This report is a result of a conference held at the Wilson Center on June 20, 2002 to explore the economic, security, and political dimensions of conflict resolution in Colombia.
Latin American Program in the News: Pese a las expulsiones, EE.UU. esperaría una mejora en las relaciones con Maduro
Director Cynthia J. Arnson comments on the future of U.S.-Venezuela relations in a post-Chávez era and the likelihood of closer bi-national ties under a Maduro-led administration. (In Spanish)
This report explores policy choices and constraints Uruguay's policy makers are confronting. Policy options such as a free trade agreement with the United States, reforms to the MERCOSUR customs union, and other trade alternatives are debated. In addition, experts analyze consequences of Uruguayan trade policy choices.
#164 Origins and Characteristics of the Chilean Party Systems: A Proposal for a Parliamentary Form of Government
“Caracas is the most dangerous capital city in the world, more dangerous than Baghdad,” says Fellow Roberto Briceño Leon, who heads the Observatorio Venezolano de Violencia, a non-government watchdog that monitors crime in the country… Crime has also become more organized and lethal, Briceño Leon says. Chavez’s policies have also facilitated the increase. The president has taken over a number of local police forces, while weakening state governments, especially those whose leaders belong to the opposition.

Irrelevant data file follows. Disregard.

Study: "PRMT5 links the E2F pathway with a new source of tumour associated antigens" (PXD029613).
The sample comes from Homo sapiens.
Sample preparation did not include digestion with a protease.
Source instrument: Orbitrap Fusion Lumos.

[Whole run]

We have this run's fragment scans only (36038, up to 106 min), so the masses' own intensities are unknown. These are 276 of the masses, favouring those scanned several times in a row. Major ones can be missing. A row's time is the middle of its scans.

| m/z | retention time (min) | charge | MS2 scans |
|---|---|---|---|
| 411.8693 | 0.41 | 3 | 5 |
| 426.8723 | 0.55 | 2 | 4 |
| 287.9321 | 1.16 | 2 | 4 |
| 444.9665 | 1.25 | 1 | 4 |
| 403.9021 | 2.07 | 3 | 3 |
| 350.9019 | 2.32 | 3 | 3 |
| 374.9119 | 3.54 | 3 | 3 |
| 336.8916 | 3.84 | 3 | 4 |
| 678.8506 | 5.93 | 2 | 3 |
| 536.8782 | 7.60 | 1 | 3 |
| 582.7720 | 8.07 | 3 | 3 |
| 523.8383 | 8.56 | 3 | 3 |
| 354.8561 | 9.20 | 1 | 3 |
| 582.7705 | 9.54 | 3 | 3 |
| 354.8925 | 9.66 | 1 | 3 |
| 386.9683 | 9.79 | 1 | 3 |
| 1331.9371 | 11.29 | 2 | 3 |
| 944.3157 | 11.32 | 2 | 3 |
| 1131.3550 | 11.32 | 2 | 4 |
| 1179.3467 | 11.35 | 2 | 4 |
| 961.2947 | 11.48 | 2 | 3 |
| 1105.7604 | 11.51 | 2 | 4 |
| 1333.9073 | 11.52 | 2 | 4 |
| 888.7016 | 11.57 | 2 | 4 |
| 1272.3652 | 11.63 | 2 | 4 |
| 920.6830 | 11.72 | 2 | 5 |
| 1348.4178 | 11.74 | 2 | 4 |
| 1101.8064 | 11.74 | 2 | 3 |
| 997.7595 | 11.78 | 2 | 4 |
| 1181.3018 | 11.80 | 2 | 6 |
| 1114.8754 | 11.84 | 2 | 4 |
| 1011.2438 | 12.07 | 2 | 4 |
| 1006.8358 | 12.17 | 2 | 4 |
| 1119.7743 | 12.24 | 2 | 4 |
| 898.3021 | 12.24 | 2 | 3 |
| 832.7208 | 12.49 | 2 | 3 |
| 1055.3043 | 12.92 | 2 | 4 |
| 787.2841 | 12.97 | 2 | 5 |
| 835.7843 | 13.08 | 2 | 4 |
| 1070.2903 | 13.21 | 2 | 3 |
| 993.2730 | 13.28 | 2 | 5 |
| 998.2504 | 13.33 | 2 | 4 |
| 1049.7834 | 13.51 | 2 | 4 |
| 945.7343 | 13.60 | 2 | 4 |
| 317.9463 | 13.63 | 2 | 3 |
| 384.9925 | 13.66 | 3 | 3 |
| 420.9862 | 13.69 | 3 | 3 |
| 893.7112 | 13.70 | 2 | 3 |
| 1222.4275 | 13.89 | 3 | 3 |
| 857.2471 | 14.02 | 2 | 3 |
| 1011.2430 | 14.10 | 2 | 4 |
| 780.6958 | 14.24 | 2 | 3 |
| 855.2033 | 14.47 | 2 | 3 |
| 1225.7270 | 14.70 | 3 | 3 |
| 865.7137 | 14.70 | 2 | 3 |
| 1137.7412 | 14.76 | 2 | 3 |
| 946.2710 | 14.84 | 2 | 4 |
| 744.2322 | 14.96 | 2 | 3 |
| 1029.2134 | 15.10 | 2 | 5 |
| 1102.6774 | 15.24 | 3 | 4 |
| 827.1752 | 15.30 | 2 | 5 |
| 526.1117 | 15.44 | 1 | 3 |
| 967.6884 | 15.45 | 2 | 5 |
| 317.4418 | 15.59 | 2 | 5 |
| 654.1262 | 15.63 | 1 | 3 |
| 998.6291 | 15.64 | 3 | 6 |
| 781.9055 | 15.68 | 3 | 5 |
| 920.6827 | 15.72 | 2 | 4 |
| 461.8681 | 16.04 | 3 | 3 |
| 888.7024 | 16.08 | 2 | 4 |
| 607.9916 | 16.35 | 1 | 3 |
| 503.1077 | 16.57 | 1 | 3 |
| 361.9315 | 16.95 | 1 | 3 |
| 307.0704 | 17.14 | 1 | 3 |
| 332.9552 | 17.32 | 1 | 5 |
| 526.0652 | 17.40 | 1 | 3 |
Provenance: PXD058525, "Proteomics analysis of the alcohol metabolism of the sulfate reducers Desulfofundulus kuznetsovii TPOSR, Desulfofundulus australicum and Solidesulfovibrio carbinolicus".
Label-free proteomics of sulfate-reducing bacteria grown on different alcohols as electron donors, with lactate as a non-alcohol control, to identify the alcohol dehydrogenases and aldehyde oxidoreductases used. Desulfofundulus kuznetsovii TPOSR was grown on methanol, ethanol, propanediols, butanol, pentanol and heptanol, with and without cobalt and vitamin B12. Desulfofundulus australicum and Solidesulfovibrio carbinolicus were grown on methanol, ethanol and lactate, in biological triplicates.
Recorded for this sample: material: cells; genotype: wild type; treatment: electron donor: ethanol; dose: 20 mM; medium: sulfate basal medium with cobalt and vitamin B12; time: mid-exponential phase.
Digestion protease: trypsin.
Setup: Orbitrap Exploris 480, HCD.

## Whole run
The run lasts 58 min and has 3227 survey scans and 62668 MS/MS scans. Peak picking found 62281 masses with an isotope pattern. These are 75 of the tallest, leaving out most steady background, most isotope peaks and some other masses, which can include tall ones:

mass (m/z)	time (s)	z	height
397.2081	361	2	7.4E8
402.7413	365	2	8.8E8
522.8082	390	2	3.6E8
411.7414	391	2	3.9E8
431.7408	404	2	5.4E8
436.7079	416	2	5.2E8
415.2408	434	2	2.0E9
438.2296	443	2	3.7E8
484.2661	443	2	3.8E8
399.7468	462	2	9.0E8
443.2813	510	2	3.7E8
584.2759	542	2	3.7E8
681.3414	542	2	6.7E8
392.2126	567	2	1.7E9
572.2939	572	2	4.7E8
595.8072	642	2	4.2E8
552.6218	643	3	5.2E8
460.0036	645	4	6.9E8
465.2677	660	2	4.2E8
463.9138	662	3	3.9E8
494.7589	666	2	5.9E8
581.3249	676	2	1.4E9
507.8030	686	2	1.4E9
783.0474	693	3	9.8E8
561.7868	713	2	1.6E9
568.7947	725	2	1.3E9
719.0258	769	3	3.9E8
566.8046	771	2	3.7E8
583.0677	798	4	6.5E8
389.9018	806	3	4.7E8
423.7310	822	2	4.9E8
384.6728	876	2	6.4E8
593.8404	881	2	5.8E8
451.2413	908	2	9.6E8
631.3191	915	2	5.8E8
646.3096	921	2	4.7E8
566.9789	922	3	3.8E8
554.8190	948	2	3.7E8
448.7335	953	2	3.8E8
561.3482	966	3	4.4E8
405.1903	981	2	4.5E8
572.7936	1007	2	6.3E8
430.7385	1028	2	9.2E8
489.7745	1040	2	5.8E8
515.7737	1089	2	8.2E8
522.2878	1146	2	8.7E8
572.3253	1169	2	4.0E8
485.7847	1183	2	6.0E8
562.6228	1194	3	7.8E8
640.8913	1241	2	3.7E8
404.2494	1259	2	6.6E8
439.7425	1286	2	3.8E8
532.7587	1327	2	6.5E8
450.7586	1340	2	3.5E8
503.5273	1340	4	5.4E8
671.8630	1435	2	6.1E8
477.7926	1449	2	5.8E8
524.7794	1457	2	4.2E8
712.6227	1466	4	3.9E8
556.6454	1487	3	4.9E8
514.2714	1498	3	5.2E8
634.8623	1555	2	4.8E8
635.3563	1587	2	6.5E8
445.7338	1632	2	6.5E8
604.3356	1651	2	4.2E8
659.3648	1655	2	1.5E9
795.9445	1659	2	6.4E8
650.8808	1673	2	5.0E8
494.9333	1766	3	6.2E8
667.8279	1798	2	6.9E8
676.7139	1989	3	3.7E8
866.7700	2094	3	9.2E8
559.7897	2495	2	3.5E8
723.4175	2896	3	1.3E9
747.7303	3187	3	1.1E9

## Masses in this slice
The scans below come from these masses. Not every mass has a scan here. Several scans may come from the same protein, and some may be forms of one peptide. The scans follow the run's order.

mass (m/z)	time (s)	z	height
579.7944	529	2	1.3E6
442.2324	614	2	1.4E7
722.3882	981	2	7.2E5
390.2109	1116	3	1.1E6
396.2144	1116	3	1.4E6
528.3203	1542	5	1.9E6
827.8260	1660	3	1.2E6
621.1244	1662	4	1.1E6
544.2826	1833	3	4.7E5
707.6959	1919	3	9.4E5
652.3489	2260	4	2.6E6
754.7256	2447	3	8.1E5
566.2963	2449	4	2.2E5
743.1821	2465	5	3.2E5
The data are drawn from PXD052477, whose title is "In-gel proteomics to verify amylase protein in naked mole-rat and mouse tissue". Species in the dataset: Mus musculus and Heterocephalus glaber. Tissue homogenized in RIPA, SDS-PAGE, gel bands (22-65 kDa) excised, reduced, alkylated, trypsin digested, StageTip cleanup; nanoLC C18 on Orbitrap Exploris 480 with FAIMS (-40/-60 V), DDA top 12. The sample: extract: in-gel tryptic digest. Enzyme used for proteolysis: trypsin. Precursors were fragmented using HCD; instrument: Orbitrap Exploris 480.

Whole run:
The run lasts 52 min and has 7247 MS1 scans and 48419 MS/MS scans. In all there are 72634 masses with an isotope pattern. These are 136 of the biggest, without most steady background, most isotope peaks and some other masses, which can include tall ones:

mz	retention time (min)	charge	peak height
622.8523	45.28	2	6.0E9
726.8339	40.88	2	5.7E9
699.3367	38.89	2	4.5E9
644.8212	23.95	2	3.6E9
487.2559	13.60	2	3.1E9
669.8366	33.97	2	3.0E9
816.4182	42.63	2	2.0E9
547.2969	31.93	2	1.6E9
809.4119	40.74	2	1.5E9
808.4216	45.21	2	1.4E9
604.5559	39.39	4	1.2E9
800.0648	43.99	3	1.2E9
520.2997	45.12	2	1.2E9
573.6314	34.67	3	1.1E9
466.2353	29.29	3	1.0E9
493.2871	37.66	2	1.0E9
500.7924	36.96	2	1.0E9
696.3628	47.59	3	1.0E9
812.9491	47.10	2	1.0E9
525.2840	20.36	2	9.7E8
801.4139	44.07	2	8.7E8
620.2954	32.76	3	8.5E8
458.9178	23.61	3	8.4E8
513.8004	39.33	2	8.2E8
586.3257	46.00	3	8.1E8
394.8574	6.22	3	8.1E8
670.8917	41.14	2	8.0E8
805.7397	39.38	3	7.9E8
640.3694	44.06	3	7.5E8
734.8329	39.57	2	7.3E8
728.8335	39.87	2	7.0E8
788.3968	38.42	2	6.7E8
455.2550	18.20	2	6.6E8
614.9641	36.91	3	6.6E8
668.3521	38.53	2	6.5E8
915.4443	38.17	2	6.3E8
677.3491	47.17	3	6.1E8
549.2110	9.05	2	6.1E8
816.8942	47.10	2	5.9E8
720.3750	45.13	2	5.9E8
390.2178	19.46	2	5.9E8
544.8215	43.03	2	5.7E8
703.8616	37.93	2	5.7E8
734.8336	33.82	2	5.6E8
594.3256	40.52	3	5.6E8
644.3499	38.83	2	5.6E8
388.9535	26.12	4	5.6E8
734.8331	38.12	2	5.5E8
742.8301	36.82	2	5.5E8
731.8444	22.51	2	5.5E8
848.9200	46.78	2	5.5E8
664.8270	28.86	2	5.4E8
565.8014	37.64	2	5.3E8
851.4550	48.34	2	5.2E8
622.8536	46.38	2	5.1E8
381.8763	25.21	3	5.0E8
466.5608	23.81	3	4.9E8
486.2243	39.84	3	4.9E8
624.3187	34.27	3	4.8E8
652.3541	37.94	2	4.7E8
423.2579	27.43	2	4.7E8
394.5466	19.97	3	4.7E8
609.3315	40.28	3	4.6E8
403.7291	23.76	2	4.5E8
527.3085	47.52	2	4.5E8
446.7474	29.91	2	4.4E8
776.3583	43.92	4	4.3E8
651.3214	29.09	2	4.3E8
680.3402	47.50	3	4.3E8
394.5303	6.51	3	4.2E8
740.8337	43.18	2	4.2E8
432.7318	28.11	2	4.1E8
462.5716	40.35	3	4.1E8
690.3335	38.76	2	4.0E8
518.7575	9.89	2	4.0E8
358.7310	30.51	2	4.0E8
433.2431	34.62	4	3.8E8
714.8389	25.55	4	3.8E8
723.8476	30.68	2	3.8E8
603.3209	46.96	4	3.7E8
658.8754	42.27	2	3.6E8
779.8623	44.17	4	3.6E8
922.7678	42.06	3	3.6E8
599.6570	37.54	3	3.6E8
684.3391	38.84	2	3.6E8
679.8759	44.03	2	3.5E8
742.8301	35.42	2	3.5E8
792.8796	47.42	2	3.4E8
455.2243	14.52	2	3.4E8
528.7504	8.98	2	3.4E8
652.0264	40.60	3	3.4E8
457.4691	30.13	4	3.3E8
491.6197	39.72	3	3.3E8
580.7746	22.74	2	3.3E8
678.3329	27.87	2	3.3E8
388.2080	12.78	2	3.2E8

The Latin American Program of the Woodrow Wilson International Center for Scholars seeks interns with an interest in, coursework related to, and/or experience working on Latin American issues.
#43 The Politics of Economic Stabilization in Latin America: Notes Toward a Comparative Analysis of Selected Cases in Argentina, Brazil, Chile, and Mexico
The Woodrow Wilson International Center for Scholars will present awards to two exemplary citizens of Mexico for their strong commitment to the improvement of their community. Javier Bours, founder of Industrias Bachoco, will receive the Woodrow Wilson Award for Corporate Citizenship, and Alejandro Martí, founder of SOS México, will receive the Woodrow Wilson Award for Public Service. The awards will be presented in a dinner ceremony to be held on November 15 in Mexico City.